Michael Caine continues to provide solid acting work, although his time in big Hollywood blockbusters has engrained him with a semi-generic persona. Harvey Keitel’s character is sort of interesting, but I never fully identify with either character. Again, I perceive this to be a function of my disconnect with their advanced age versus the quality of the acting or story. Special due should be given to Paul Dano and Jane Fonda, who although had smaller roles, added a tremendous value to the film’s character but also were instrumental in effectively moving the plot forward.

While it may at times seem overt and even belabored, the film’s does tackle a world on the divide of old and new. The conventions of the past being lost to new trends and the struggle of those trying to remain relevant in an industry fueled ‘Youth.’

‘Youth’ is a film, it is cinema. Sorrentino, who won the Oscar for ‘The Great Beauty,’ is both purposeful and artful. Every moment is drenched with breathtaking scenery, as the film itself was gorgeously shot by Luca Bigazzi. Add a mesmerizing score by David Lang, the film shows an ardent intonation with arthouse cinema.

Paul Dano - Youth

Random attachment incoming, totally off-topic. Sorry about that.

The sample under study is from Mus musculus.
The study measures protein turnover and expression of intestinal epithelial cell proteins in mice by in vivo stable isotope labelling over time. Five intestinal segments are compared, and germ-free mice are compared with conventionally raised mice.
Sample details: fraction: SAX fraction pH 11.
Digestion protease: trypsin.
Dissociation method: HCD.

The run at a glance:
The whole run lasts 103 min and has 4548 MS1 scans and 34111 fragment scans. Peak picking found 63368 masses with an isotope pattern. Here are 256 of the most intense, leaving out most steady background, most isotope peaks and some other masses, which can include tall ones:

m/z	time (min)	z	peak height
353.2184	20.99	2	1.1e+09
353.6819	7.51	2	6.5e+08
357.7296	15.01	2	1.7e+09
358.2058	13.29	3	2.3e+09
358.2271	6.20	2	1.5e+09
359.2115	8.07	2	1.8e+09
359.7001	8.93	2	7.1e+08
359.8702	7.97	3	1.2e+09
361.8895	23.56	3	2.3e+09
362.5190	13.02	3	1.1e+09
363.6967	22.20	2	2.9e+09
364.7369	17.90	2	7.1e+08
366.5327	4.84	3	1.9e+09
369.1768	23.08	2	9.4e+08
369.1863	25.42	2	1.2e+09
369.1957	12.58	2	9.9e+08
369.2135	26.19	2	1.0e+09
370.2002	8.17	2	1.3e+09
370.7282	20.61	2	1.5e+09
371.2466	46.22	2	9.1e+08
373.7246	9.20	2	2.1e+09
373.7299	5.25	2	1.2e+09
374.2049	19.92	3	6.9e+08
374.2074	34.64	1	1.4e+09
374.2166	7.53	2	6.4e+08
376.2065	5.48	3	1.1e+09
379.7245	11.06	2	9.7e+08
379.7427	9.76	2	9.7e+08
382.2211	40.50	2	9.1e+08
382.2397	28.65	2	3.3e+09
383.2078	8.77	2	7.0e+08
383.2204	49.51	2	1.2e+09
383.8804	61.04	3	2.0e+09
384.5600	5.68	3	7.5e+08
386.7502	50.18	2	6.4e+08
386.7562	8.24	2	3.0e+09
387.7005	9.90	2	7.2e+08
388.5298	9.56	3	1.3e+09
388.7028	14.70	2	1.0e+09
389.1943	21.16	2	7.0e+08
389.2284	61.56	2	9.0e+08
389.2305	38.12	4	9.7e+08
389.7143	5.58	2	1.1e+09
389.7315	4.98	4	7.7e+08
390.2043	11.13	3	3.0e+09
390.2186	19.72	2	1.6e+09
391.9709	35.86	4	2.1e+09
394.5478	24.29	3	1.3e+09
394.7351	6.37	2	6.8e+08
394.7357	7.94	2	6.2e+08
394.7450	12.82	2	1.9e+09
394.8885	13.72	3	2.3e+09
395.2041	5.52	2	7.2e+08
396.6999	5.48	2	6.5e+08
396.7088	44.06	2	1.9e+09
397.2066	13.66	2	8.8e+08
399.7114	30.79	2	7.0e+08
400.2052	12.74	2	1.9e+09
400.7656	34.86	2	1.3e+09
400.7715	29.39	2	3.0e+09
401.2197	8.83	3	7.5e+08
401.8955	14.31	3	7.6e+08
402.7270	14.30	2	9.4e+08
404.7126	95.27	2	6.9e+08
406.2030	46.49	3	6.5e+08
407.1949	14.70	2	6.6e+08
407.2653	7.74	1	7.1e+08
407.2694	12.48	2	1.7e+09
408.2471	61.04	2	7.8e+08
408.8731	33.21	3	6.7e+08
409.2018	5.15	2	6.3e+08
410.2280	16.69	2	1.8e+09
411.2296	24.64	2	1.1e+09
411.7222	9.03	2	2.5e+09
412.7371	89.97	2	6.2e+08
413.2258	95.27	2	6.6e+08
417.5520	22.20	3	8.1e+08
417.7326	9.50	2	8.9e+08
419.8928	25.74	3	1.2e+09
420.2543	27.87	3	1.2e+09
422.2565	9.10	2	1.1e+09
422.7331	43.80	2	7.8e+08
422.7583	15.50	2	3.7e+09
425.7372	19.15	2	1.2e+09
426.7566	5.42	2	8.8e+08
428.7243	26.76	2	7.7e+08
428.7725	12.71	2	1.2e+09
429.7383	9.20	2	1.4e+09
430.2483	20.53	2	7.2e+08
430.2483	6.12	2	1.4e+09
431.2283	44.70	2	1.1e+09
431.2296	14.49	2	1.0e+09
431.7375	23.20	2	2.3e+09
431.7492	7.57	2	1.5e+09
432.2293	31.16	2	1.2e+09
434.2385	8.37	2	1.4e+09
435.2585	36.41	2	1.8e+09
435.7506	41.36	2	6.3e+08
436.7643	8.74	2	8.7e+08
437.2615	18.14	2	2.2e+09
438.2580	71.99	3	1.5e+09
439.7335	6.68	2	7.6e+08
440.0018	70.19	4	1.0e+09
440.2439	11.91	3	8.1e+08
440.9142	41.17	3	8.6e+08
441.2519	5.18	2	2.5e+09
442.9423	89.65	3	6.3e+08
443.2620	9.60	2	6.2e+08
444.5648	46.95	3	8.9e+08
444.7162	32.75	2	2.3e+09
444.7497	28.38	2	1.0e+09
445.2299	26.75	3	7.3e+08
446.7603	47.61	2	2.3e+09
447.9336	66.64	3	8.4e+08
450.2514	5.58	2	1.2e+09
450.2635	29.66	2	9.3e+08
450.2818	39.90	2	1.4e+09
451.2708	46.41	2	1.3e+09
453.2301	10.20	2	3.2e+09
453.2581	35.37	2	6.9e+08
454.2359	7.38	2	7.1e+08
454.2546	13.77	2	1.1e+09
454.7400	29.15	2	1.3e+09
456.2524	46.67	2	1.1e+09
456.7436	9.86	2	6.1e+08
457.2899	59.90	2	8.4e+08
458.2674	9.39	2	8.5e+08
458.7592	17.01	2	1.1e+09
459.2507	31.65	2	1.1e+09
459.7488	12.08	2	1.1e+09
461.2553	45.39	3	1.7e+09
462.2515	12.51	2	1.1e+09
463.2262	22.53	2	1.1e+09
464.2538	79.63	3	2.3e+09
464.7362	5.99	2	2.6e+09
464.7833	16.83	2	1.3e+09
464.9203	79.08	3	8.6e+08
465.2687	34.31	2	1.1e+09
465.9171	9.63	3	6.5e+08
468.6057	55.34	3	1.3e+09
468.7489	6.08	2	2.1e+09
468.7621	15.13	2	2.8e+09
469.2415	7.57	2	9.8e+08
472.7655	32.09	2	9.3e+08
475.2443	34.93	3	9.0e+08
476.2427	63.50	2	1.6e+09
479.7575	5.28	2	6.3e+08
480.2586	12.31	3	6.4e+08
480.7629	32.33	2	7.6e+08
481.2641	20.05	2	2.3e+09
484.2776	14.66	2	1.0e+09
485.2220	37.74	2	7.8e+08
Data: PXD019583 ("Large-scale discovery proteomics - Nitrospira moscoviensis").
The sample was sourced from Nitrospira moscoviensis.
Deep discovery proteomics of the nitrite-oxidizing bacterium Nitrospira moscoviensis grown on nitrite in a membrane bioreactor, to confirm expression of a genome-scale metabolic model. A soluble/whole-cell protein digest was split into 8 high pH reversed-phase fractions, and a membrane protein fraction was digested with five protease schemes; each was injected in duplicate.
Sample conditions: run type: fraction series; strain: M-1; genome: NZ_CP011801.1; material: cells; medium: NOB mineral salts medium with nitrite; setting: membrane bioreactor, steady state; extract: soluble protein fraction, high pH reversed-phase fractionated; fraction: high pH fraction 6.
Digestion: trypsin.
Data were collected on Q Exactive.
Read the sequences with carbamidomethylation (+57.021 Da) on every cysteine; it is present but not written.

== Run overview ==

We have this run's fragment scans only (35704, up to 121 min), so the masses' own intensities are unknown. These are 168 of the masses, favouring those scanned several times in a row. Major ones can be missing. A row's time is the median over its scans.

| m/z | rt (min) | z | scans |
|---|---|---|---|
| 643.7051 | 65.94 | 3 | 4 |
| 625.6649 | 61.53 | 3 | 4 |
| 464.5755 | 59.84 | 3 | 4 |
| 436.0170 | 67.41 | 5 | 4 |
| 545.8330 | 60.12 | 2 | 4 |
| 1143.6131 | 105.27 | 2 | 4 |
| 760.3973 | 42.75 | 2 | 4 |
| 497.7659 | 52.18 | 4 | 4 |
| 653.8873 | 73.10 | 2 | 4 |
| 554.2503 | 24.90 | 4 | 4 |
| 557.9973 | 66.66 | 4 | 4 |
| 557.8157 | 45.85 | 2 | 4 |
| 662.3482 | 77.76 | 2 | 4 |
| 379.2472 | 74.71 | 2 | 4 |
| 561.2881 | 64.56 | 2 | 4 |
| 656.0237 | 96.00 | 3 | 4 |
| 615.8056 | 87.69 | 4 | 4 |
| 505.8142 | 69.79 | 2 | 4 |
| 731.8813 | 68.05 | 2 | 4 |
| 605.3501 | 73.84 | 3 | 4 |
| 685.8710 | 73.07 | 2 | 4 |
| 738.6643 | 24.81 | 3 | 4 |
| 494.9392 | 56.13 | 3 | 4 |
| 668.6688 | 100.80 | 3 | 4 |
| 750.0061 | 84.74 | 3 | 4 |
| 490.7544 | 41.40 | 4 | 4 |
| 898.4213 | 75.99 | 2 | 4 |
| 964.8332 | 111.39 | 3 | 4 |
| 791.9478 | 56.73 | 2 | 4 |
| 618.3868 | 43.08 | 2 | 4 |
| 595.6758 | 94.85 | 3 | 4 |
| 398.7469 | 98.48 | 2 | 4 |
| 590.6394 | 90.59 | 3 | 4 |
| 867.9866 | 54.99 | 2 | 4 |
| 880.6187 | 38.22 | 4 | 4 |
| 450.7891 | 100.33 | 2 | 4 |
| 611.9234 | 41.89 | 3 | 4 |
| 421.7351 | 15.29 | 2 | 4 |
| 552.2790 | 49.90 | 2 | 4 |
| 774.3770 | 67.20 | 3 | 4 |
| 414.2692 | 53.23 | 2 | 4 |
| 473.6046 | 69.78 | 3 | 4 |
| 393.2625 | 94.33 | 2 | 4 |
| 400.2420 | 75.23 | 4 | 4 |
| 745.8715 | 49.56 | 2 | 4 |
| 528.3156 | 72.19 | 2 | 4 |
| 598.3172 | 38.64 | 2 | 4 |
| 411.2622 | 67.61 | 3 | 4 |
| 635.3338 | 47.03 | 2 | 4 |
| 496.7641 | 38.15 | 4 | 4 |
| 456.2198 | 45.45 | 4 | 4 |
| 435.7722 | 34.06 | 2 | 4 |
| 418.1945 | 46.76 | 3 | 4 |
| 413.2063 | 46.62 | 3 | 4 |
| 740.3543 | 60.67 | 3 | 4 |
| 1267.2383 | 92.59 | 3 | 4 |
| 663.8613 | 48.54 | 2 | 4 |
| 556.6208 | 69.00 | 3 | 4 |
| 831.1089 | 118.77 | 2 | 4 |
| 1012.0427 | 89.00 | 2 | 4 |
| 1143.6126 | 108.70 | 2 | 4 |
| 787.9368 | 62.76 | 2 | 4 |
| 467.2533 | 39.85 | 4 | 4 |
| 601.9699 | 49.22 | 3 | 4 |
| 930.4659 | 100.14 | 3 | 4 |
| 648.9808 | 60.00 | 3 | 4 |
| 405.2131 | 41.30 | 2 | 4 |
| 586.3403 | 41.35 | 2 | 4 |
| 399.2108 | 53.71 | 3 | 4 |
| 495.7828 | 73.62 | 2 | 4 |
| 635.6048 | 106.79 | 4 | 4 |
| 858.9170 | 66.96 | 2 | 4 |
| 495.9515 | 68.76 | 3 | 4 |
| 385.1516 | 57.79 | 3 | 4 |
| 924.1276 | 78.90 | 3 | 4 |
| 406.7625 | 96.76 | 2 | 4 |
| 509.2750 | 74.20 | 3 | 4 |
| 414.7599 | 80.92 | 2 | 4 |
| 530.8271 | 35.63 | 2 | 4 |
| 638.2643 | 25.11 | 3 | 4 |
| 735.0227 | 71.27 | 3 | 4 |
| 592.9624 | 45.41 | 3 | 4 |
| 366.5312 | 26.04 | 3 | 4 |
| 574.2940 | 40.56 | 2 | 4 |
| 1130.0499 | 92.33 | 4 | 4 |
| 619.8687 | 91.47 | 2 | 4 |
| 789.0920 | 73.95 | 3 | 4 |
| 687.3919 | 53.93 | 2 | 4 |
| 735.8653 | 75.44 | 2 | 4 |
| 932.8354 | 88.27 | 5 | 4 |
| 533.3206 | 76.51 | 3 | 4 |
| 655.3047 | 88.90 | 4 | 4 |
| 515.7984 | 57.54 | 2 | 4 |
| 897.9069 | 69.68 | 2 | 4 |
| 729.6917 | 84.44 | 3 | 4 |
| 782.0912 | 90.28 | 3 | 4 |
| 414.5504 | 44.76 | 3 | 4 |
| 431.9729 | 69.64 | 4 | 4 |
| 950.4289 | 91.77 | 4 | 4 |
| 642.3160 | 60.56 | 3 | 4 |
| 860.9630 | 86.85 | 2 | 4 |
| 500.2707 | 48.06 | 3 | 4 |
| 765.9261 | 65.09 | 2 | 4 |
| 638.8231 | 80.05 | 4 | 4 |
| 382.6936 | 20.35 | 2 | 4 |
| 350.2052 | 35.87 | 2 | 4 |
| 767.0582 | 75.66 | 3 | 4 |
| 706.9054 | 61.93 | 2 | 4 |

Paul Dano, Harvey Keitel and Michael Caine in YOUTH. © 2015 Twentieth Century Fox Film Corporation All Rights Reserved

Entertainment Value – 3

The film is much of a quiet storm of drama with ample comedic dentures, usually born from situations versus jokes. For that reason the film is above average in its ability to entertain.

The focal point of the film, however, is definitely is visual display. While I would say that this could also fall under cinematic value, the landscape shots and camera work was so appearing, it was often the most entertaining part of the film.

There are no special effects and big set pieces here, no ‘Youth’ will appeal to audiences through good old fashioned dialogue, acting and chemistry between the ensemble of top-tier talent. While I maintain that and audiences ‘Youth’ experience will hinge upon where their personally fall on the age spectrum, I cannot deny Sorrentino’s cinematically artful and wholly well-acted product.

Michael Caine - Harvey Keitel - Youth

Michael Caine and Harvey Keitel in YOUTH. © 2015 Twentieth Century Fox Film Corporation All Rights Reserved

Re-Watchability – 3